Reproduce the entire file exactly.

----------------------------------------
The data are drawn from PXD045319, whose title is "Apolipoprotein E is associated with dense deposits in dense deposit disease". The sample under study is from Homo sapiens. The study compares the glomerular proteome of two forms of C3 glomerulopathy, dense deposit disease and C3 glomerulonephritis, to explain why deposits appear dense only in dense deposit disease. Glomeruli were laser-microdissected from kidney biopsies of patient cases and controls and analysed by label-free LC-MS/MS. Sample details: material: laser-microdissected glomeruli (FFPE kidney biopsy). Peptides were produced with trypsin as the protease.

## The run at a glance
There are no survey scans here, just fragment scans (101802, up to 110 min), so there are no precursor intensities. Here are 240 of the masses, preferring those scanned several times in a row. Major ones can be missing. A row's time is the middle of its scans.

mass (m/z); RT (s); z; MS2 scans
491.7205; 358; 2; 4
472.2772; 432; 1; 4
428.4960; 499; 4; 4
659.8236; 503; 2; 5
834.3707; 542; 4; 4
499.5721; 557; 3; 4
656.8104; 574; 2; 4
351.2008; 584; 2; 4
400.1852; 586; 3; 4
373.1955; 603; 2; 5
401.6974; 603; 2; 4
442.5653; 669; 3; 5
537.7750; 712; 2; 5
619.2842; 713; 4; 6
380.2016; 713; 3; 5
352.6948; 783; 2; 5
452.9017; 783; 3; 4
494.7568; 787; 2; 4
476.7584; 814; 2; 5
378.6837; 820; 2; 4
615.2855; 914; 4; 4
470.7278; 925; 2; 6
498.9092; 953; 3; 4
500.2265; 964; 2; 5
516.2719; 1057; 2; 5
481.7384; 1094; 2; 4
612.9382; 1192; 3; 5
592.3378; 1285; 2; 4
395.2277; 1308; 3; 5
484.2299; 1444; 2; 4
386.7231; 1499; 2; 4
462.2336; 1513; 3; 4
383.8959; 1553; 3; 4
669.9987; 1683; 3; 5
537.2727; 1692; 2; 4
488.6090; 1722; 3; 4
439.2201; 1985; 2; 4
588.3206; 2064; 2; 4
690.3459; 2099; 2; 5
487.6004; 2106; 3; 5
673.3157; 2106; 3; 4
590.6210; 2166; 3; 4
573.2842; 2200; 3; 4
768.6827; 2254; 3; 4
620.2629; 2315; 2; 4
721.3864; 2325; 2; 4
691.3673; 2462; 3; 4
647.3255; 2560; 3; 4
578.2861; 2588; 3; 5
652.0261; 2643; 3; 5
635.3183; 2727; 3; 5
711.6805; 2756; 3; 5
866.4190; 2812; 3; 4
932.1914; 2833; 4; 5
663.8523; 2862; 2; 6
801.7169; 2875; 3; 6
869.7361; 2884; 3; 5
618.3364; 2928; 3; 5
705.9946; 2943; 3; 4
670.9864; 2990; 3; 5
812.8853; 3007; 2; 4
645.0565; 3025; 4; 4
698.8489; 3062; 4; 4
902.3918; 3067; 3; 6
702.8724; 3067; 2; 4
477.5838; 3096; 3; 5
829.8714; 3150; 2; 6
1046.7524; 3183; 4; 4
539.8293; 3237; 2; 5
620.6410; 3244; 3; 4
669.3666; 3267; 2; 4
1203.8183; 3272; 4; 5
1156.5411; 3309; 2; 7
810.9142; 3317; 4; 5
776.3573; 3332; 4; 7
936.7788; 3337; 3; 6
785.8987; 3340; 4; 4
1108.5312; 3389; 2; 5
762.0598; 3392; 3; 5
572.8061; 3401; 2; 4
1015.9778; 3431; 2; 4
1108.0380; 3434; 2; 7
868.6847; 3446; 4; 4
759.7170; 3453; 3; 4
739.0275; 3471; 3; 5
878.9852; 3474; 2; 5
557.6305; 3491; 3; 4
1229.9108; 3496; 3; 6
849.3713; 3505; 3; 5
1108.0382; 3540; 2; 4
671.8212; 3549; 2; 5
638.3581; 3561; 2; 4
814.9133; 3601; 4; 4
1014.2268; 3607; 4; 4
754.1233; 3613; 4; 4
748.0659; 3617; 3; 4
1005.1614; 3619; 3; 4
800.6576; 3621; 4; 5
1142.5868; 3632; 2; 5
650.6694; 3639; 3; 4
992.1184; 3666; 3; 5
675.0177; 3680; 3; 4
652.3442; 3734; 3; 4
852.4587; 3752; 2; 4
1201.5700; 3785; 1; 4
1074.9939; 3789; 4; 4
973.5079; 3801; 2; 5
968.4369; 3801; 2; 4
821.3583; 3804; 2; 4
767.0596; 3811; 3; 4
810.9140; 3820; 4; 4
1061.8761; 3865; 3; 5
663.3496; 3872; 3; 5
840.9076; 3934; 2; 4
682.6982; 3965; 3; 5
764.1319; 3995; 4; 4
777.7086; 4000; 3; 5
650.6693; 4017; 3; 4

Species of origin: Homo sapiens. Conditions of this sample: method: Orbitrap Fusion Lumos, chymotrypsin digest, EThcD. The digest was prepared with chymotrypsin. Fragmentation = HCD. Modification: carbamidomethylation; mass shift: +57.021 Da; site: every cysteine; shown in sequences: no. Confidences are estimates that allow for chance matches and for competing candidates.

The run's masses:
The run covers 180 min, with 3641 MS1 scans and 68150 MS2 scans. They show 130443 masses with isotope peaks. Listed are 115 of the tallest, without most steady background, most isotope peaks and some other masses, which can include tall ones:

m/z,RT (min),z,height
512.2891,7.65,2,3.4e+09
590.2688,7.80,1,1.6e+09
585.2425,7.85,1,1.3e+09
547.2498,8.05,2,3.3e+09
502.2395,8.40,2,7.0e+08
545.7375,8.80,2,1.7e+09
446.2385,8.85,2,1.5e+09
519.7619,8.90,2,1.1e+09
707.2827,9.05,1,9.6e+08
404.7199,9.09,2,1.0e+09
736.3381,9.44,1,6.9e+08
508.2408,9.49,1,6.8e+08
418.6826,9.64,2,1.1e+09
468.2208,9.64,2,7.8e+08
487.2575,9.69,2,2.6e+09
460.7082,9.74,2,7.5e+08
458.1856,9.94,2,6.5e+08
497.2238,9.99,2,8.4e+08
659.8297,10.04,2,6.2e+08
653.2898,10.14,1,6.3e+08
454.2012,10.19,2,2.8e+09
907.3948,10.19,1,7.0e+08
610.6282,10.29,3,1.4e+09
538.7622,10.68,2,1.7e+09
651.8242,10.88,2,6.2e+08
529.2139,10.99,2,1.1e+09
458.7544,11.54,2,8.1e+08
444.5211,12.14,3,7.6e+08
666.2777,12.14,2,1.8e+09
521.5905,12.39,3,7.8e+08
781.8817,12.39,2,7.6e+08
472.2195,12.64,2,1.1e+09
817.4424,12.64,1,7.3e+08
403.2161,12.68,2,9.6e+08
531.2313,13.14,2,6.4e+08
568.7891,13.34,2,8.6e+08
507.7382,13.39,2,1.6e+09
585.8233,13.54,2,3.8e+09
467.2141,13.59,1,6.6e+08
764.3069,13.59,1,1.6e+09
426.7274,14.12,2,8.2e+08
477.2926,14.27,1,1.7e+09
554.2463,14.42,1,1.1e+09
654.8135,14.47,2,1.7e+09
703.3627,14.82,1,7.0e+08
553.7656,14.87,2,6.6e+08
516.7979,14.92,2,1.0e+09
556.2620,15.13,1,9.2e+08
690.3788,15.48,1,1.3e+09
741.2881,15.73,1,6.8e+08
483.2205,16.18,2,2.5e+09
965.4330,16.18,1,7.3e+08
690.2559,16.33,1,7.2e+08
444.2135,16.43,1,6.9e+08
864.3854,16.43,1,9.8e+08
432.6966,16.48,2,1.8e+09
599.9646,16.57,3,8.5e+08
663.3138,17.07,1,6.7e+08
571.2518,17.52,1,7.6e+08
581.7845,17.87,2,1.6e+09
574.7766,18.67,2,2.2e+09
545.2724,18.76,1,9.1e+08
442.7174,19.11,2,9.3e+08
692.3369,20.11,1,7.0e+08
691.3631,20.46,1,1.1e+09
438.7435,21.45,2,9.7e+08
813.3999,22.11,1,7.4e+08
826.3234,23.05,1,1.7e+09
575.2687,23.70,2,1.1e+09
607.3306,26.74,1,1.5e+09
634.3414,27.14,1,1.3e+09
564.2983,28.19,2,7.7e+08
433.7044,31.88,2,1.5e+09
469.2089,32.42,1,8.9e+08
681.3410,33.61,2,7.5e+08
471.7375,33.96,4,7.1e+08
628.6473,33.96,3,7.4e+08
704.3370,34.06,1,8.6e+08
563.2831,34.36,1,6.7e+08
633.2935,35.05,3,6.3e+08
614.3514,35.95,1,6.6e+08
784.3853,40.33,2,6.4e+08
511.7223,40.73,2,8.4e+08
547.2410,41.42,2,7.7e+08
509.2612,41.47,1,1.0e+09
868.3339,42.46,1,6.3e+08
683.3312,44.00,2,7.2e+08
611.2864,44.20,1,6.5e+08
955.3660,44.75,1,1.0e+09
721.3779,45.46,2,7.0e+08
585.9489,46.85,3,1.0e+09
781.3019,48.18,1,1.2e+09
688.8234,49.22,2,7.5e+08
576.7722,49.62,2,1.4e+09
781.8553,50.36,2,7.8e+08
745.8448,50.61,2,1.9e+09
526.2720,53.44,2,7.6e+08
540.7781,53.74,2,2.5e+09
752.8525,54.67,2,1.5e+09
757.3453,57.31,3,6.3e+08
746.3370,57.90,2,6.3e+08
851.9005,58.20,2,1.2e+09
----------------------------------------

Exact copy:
The data are drawn from PXD045319, whose title is "Apolipoprotein E is associated with dense deposits in dense deposit disease". The sample under study is from Homo sapiens. The study compares the glomerular proteome of two forms of C3 glomerulopathy, dense deposit disease and C3 glomerulonephritis, to explain why deposits appear dense only in dense deposit disease. Glomeruli were laser-microdissected from kidney biopsies of patient cases and controls and analysed by label-free LC-MS/MS. Sample details: material: laser-microdissected glomeruli (FFPE kidney biopsy). Peptides were produced with trypsin as the protease.

## The run at a glance
There are no survey scans here, just fragment scans (101802, up to 110 min), so there are no precursor intensities. Here are 240 of the masses, preferring those scanned several times in a row. Major ones can be missing. A row's time is the middle of its scans.

mass (m/z); RT (s); z; MS2 scans
491.7205; 358; 2; 4
472.2772; 432; 1; 4
428.4960; 499; 4; 4
659.8236; 503; 2; 5
834.3707; 542; 4; 4
499.5721; 557; 3; 4
656.8104; 574; 2; 4
351.2008; 584; 2; 4
400.1852; 586; 3; 4
373.1955; 603; 2; 5
401.6974; 603; 2; 4
442.5653; 669; 3; 5
537.7750; 712; 2; 5
619.2842; 713; 4; 6
380.2016; 713; 3; 5
352.6948; 783; 2; 5
452.9017; 783; 3; 4
494.7568; 787; 2; 4
476.7584; 814; 2; 5
378.6837; 820; 2; 4
615.2855; 914; 4; 4
470.7278; 925; 2; 6
498.9092; 953; 3; 4
500.2265; 964; 2; 5
516.2719; 1057; 2; 5
481.7384; 1094; 2; 4
612.9382; 1192; 3; 5
592.3378; 1285; 2; 4
395.2277; 1308; 3; 5
484.2299; 1444; 2; 4
386.7231; 1499; 2; 4
462.2336; 1513; 3; 4
383.8959; 1553; 3; 4
669.9987; 1683; 3; 5
537.2727; 1692; 2; 4
488.6090; 1722; 3; 4
439.2201; 1985; 2; 4
588.3206; 2064; 2; 4
690.3459; 2099; 2; 5
487.6004; 2106; 3; 5
673.3157; 2106; 3; 4
590.6210; 2166; 3; 4
573.2842; 2200; 3; 4
768.6827; 2254; 3; 4
620.2629; 2315; 2; 4
721.3864; 2325; 2; 4
691.3673; 2462; 3; 4
647.3255; 2560; 3; 4
578.2861; 2588; 3; 5
652.0261; 2643; 3; 5
635.3183; 2727; 3; 5
711.6805; 2756; 3; 5
866.4190; 2812; 3; 4
932.1914; 2833; 4; 5
663.8523; 2862; 2; 6
801.7169; 2875; 3; 6
869.7361; 2884; 3; 5
618.3364; 2928; 3; 5
705.9946; 2943; 3; 4
670.9864; 2990; 3; 5
812.8853; 3007; 2; 4
645.0565; 3025; 4; 4
698.8489; 3062; 4; 4
902.3918; 3067; 3; 6
702.8724; 3067; 2; 4
477.5838; 3096; 3; 5
829.8714; 3150; 2; 6
1046.7524; 3183; 4; 4
539.8293; 3237; 2; 5
620.6410; 3244; 3; 4
669.3666; 3267; 2; 4
1203.8183; 3272; 4; 5
1156.5411; 3309; 2; 7
810.9142; 3317; 4; 5
776.3573; 3332; 4; 7
936.7788; 3337; 3; 6
785.8987; 3340; 4; 4
1108.5312; 3389; 2; 5
762.0598; 3392; 3; 5
572.8061; 3401; 2; 4
1015.9778; 3431; 2; 4
1108.0380; 3434; 2; 7
868.6847; 3446; 4; 4
759.7170; 3453; 3; 4
739.0275; 3471; 3; 5
878.9852; 3474; 2; 5
557.6305; 3491; 3; 4
1229.9108; 3496; 3; 6
849.3713; 3505; 3; 5
1108.0382; 3540; 2; 4
671.8212; 3549; 2; 5
638.3581; 3561; 2; 4
814.9133; 3601; 4; 4
1014.2268; 3607; 4; 4
754.1233; 3613; 4; 4
748.0659; 3617; 3; 4
1005.1614; 3619; 3; 4
800.6576; 3621; 4; 5
1142.5868; 3632; 2; 5
650.6694; 3639; 3; 4
992.1184; 3666; 3; 5
675.0177; 3680; 3; 4
652.3442; 3734; 3; 4
852.4587; 3752; 2; 4
1201.5700; 3785; 1; 4
1074.9939; 3789; 4; 4
973.5079; 3801; 2; 5
968.4369; 3801; 2; 4
821.3583; 3804; 2; 4
767.0596; 3811; 3; 4
810.9140; 3820; 4; 4
1061.8761; 3865; 3; 5
663.3496; 3872; 3; 5
840.9076; 3934; 2; 4
682.6982; 3965; 3; 5
764.1319; 3995; 4; 4
777.7086; 4000; 3; 5
650.6693; 4017; 3; 4

Species of origin: Homo sapiens. Conditions of this sample: method: Orbitrap Fusion Lumos, chymotrypsin digest, EThcD. The digest was prepared with chymotrypsin. Fragmentation = HCD. Modification: carbamidomethylation; mass shift: +57.021 Da; site: every cysteine; shown in sequences: no. Confidences are estimates that allow for chance matches and for competing candidates.

The run's masses:
The run covers 180 min, with 3641 MS1 scans and 68150 MS2 scans. They show 130443 masses with isotope peaks. Listed are 115 of the tallest, without most steady background, most isotope peaks and some other masses, which can include tall ones:

m/z,RT (min),z,height
512.2891,7.65,2,3.4e+09
590.2688,7.80,1,1.6e+09
585.2425,7.85,1,1.3e+09
547.2498,8.05,2,3.3e+09
502.2395,8.40,2,7.0e+08
545.7375,8.80,2,1.7e+09
446.2385,8.85,2,1.5e+09
519.7619,8.90,2,1.1e+09
707.2827,9.05,1,9.6e+08
404.7199,9.09,2,1.0e+09
736.3381,9.44,1,6.9e+08
508.2408,9.49,1,6.8e+08
418.6826,9.64,2,1.1e+09
468.2208,9.64,2,7.8e+08
487.2575,9.69,2,2.6e+09
460.7082,9.74,2,7.5e+08
458.1856,9.94,2,6.5e+08
497.2238,9.99,2,8.4e+08
659.8297,10.04,2,6.2e+08
653.2898,10.14,1,6.3e+08
454.2012,10.19,2,2.8e+09
907.3948,10.19,1,7.0e+08
610.6282,10.29,3,1.4e+09
538.7622,10.68,2,1.7e+09
651.8242,10.88,2,6.2e+08
529.2139,10.99,2,1.1e+09
458.7544,11.54,2,8.1e+08
444.5211,12.14,3,7.6e+08
666.2777,12.14,2,1.8e+09
521.5905,12.39,3,7.8e+08
781.8817,12.39,2,7.6e+08
472.2195,12.64,2,1.1e+09
817.4424,12.64,1,7.3e+08
403.2161,12.68,2,9.6e+08
531.2313,13.14,2,6.4e+08
568.7891,13.34,2,8.6e+08
507.7382,13.39,2,1.6e+09
585.8233,13.54,2,3.8e+09
467.2141,13.59,1,6.6e+08
764.3069,13.59,1,1.6e+09
426.7274,14.12,2,8.2e+08
477.2926,14.27,1,1.7e+09
554.2463,14.42,1,1.1e+09
654.8135,14.47,2,1.7e+09
703.3627,14.82,1,7.0e+08
553.7656,14.87,2,6.6e+08
516.7979,14.92,2,1.0e+09
556.2620,15.13,1,9.2e+08
690.3788,15.48,1,1.3e+09
741.2881,15.73,1,6.8e+08
483.2205,16.18,2,2.5e+09
965.4330,16.18,1,7.3e+08
690.2559,16.33,1,7.2e+08
444.2135,16.43,1,6.9e+08
864.3854,16.43,1,9.8e+08
432.6966,16.48,2,1.8e+09
599.9646,16.57,3,8.5e+08
663.3138,17.07,1,6.7e+08
571.2518,17.52,1,7.6e+08
581.7845,17.87,2,1.6e+09
574.7766,18.67,2,2.2e+09
545.2724,18.76,1,9.1e+08
442.7174,19.11,2,9.3e+08
692.3369,20.11,1,7.0e+08
691.3631,20.46,1,1.1e+09
438.7435,21.45,2,9.7e+08
813.3999,22.11,1,7.4e+08
826.3234,23.05,1,1.7e+09
575.2687,23.70,2,1.1e+09
607.3306,26.74,1,1.5e+09
634.3414,27.14,1,1.3e+09
564.2983,28.19,2,7.7e+08
433.7044,31.88,2,1.5e+09
469.2089,32.42,1,8.9e+08
681.3410,33.61,2,7.5e+08
471.7375,33.96,4,7.1e+08
628.6473,33.96,3,7.4e+08
704.3370,34.06,1,8.6e+08
563.2831,34.36,1,6.7e+08
633.2935,35.05,3,6.3e+08
614.3514,35.95,1,6.6e+08
784.3853,40.33,2,6.4e+08
511.7223,40.73,2,8.4e+08
547.2410,41.42,2,7.7e+08
509.2612,41.47,1,1.0e+09
868.3339,42.46,1,6.3e+08
683.3312,44.00,2,7.2e+08
611.2864,44.20,1,6.5e+08
955.3660,44.75,1,1.0e+09
721.3779,45.46,2,7.0e+08
585.9489,46.85,3,1.0e+09
781.3019,48.18,1,1.2e+09
688.8234,49.22,2,7.5e+08
576.7722,49.62,2,1.4e+09
781.8553,50.36,2,7.8e+08
745.8448,50.61,2,1.9e+09
526.2720,53.44,2,7.6e+08
540.7781,53.74,2,2.5e+09
752.8525,54.67,2,1.5e+09
757.3453,57.31,3,6.3e+08
746.3370,57.90,2,6.3e+08
851.9005,58.20,2,1.2e+09